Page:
Castle of Penela
Castle of Penela (Portuguese: Castelo de Penela, Portuguese pronunciation: [kɐʃˌtɛɫu dɨ pɨˈnɛɫɐ]) is located in a Penela town in Penela Municipality in Coimbra District, Portugal. The castle was built on a hill dominating the area and used to be a stronghold protecting Coimbra in times of Reconquista. Castle of Penela and the neighboring castle Montemor-o-Velho are both fine examples of defensive structures of that period.
The origins of the name are controversial and are attributed by some authors to ancient Celtic tribes. According to a local legend, King Afonso I (Afonso Henriques) exclaimed to incite his troops storming the stronghold: Coragem! Já estamos com o pé nela! (Courage! We have already set a foot in it!). A more plausible hypothesis is, however, that penela is a diminutive of penha, a place selected to build a fortress on.
It is believed that the area was already inhabited before the Roman occupation, and later a Roman watchtower was erected to oversee the nearby road connecting Mérida, Conímbriga and Braga. There is, however, no strong evidence to support this hypothesis, as well as any possible fortifications built here in times of Muslim occupation of the Iberian Peninsula.
Penela's involvement in the Christian Reconquista starts with the conquest of Coimbra region by the troops of Ferdinand I of León (Fernando Magno) in 1064. In the next year the already walled settlement was granted a status of town along with four other nearby villages. The testament of count Sesnando Davides (1087), to whom the king delegated the administration of Conimbricense county, affirms that the count ruled the castle of Penela and the people in the area.
During the successive Muslim offensives in 1116 and 1117 castles Castelo de Miranda do Corvo and Castelo de Santa Eulália were conquered and destroyed, which caused the desertion of castle Castelo de Soure. These castles provided a line of defence for Coimbra region and now castle Penela was threatened. Perhaps this position was also lost, which would explain king Afonso I Henriques assaulting it in 1129, although this version is not supported by any sources. There are documents attributed to the period when a Chart of Foral was granted to the town, which reference a donation of a house inside the castle dated by 1145. This puts in question the assertion that the castle was conquered in 1148, as it is claimed by historian Frei António Brandão (Monarchia Lusitana, 1632), which is also improbable in context of the Conquest of Santarém, and Lisbon since 1147 when the line of Muslim defences was pushed to river Sado.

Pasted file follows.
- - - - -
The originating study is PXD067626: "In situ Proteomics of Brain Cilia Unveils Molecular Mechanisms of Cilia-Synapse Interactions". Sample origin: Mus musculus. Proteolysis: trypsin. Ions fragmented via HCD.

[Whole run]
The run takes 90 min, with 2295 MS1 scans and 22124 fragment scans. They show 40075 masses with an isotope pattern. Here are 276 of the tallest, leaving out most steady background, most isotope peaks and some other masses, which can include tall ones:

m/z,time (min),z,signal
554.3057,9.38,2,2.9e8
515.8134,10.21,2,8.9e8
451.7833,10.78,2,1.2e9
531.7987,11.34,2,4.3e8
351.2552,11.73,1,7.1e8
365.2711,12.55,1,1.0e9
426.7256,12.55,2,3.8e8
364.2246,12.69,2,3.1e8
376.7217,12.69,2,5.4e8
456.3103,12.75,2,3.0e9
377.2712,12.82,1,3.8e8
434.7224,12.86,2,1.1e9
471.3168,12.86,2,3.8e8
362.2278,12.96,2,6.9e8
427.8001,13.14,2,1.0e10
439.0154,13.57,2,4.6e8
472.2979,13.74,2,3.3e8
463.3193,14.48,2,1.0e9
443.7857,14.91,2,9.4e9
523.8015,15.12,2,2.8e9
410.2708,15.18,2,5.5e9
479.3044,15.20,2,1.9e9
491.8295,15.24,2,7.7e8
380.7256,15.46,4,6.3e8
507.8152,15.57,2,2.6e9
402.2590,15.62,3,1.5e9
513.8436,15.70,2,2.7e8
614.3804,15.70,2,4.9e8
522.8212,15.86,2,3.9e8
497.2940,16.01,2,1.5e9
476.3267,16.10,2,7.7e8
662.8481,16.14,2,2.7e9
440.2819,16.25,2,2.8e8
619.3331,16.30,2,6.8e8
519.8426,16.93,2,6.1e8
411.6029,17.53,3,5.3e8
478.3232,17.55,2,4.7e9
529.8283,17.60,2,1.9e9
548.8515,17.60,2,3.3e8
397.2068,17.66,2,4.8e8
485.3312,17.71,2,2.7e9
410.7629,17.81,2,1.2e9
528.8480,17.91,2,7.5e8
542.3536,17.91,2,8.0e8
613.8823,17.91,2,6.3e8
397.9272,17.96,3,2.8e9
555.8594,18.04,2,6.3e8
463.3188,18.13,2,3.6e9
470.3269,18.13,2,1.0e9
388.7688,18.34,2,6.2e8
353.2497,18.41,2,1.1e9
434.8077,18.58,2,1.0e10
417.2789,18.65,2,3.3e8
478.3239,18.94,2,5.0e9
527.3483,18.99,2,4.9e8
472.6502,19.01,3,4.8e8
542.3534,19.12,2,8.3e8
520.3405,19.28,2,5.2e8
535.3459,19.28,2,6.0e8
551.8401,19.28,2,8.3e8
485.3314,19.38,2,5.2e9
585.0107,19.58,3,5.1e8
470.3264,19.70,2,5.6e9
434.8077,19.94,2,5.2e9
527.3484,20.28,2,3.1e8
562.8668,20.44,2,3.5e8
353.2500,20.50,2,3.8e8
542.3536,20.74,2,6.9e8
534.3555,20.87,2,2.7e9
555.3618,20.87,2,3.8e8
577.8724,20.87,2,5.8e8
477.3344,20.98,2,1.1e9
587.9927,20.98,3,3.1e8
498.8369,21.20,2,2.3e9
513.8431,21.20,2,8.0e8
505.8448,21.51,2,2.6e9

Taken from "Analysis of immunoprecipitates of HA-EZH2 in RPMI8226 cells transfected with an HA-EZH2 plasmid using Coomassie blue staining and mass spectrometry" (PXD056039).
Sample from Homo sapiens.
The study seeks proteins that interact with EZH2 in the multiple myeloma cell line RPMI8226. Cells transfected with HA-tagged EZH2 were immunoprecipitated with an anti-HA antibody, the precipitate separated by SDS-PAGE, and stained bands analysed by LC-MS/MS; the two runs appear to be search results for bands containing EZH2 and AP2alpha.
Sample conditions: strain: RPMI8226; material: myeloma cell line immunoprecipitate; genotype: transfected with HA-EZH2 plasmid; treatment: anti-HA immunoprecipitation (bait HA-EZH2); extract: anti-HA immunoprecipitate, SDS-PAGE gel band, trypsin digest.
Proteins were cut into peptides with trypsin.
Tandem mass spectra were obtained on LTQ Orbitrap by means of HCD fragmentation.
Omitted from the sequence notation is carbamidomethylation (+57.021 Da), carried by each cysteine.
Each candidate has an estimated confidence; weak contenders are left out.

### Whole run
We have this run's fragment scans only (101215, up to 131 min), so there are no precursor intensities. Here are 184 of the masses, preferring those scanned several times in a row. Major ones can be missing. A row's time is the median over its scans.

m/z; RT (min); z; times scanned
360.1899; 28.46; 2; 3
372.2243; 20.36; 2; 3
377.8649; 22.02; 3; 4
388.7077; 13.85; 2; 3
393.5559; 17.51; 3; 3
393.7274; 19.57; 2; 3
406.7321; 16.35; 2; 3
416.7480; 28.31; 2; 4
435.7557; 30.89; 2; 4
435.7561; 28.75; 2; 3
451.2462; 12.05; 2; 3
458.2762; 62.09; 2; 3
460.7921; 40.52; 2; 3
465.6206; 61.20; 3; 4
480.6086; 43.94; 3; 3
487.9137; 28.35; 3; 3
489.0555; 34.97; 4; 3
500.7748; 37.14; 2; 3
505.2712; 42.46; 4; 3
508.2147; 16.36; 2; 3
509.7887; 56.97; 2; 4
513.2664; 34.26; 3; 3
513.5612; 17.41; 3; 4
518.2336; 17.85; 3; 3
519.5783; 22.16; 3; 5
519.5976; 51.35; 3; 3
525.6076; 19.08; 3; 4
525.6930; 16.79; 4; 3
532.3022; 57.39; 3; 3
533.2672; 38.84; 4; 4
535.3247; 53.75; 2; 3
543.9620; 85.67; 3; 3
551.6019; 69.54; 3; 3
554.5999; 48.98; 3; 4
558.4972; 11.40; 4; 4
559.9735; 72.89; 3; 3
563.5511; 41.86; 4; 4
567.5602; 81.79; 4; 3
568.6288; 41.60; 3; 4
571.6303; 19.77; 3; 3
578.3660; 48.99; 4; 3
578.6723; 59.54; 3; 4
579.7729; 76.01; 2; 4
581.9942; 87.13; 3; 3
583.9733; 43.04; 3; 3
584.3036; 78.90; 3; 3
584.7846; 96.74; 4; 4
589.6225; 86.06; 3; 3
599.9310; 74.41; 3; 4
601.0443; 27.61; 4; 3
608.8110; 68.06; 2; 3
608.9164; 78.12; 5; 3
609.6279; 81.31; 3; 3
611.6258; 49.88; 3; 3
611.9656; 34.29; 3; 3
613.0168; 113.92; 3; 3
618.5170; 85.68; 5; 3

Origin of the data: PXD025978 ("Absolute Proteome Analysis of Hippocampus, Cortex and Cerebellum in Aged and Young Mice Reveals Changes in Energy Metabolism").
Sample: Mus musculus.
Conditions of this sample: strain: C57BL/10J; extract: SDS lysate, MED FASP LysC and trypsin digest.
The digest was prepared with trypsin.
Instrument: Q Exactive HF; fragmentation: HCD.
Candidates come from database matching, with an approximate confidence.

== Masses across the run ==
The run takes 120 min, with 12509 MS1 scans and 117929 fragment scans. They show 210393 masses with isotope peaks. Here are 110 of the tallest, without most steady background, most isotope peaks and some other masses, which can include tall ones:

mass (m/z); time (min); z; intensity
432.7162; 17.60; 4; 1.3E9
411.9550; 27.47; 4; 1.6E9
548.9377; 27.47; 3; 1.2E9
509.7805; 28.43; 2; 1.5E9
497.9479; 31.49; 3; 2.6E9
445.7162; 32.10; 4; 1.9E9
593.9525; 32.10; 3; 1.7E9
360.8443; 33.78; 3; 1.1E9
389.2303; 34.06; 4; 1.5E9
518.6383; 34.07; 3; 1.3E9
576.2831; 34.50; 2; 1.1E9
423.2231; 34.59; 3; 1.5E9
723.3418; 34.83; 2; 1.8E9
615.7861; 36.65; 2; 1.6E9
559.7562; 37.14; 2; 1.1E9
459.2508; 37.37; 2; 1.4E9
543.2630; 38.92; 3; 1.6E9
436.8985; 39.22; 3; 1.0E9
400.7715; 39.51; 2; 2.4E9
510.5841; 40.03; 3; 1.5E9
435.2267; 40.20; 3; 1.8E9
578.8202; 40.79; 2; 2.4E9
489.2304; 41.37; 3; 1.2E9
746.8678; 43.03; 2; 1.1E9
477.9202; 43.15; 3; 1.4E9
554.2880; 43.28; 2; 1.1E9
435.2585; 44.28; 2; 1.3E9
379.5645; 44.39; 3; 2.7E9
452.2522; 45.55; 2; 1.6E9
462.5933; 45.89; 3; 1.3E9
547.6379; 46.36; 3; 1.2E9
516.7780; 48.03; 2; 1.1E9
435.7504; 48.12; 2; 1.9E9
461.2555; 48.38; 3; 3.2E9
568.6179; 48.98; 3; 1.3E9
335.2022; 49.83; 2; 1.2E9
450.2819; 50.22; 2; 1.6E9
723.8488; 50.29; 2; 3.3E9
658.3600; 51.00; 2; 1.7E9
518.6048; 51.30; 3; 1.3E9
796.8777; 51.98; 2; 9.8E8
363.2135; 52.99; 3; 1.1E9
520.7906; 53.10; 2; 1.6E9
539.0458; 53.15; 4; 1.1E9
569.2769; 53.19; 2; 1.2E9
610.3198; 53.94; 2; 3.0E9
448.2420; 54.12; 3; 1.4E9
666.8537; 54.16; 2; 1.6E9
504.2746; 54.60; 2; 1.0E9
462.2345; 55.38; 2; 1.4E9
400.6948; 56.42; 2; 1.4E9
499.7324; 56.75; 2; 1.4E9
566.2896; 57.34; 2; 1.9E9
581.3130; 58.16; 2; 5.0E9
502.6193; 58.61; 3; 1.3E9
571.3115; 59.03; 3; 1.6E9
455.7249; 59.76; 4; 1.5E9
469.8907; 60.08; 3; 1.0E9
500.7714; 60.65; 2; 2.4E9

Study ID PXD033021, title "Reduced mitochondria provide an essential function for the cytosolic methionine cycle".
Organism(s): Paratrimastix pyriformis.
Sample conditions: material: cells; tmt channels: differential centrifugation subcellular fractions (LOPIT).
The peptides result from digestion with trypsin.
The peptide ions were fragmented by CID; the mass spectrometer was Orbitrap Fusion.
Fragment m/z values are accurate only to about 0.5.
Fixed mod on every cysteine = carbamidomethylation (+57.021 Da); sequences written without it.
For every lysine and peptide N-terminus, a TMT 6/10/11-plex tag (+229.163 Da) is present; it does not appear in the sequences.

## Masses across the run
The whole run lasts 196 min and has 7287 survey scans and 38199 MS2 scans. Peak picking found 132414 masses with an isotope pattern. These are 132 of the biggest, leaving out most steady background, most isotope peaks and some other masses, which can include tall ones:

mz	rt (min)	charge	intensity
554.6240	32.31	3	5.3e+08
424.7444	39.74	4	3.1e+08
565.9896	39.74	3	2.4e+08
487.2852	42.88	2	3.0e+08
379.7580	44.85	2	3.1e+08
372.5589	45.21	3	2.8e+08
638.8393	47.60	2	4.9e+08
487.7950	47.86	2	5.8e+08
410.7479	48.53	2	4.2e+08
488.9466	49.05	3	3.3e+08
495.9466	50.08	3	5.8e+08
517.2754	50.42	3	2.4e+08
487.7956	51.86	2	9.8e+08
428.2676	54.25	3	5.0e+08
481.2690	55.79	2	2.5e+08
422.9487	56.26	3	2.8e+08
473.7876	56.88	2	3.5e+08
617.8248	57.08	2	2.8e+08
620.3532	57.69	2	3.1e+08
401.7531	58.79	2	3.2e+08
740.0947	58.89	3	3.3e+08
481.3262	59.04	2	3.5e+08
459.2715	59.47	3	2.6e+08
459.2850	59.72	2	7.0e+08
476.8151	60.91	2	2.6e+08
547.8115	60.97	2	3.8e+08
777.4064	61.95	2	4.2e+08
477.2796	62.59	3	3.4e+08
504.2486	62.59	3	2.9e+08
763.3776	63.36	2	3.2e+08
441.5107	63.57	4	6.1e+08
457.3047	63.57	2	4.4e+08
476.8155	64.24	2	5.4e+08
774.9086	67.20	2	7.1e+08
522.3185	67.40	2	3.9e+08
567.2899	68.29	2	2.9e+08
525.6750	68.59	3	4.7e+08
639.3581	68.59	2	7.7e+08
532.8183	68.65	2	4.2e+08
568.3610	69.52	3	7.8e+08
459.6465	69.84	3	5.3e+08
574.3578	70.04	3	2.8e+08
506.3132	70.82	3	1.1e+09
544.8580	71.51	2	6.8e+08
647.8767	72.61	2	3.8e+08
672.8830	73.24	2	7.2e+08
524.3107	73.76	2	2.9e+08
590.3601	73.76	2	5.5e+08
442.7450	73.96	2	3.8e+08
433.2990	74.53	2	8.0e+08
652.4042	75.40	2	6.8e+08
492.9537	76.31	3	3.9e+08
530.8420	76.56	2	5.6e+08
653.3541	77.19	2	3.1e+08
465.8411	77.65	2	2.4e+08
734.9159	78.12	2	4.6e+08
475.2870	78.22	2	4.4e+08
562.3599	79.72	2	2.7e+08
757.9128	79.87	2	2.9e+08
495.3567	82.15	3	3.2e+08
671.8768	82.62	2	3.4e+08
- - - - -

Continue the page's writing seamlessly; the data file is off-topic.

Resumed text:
The castle played an important role in later periods. For instance, Afonso IV of Portugal (1325-1357) was born and died here.
During the 1383–1385 Crisis, the alcaide (commander of the castle) count Viana sided with Castile. Once as he left the castle to seek provisions, he was ambushed at the gates by commoners. As the count fell from the hill he was decapitated by one of the commoners, whom chronicler Fernão Lopes called Caspirre.
Later Pedro duke of Coimbra undertook extensive works in the castle. He ordered a construction of a ducal palace and church São Miguel. Town's gates were rebuilt as well. The town was granted a permission to hold an annual fair (since 1433) on St Michael's Day (September 29).
The castle and town later became a county with Afonso Vasconcelos e Meneses as the 1st count of Penela. Later the ownership of the castle was passed to the House of Aveiro.
From the earthquake of 1755 to the present dayEdit
By the 18th century the castle had lost its defensive value. The earthquake of 1755 destroyed the donjon tower (Clock Tower) and one of the gates. To rebuild the tower in 1760 the stone from the third gate of the castle was used. In the same century after the death of José (1750-1777) the ruling family de Aveiro became extinct.
By the beginning of the 20th century the old castle was abandoned and ruined. This was brought to the public opinion and in 1910 the castle was proclaimed a National Monument. Starting in 1940-s the castle underwent a series of restoration works under the supervision of General Direction of the Buildings and National Monuments.
The castle built on a granite mountain occupies the area of about ½ hectare (1.23 acre). It has a shape of an irregular polygon adapted to terrain. The architecture is a mixture of Romanesque and International Gothic styles. According to studies the construction of the castle had two important periods:
- In the 14th century when a new ring of walls was erected comprising twelve towers, four of which are preserved today.
- In the 15th century when the Clock Tower and castelejo were built being the structural evolution of the old donjon tower.
One of the gates is still preserved: the Gates of Treason or Fields Gates (the northern).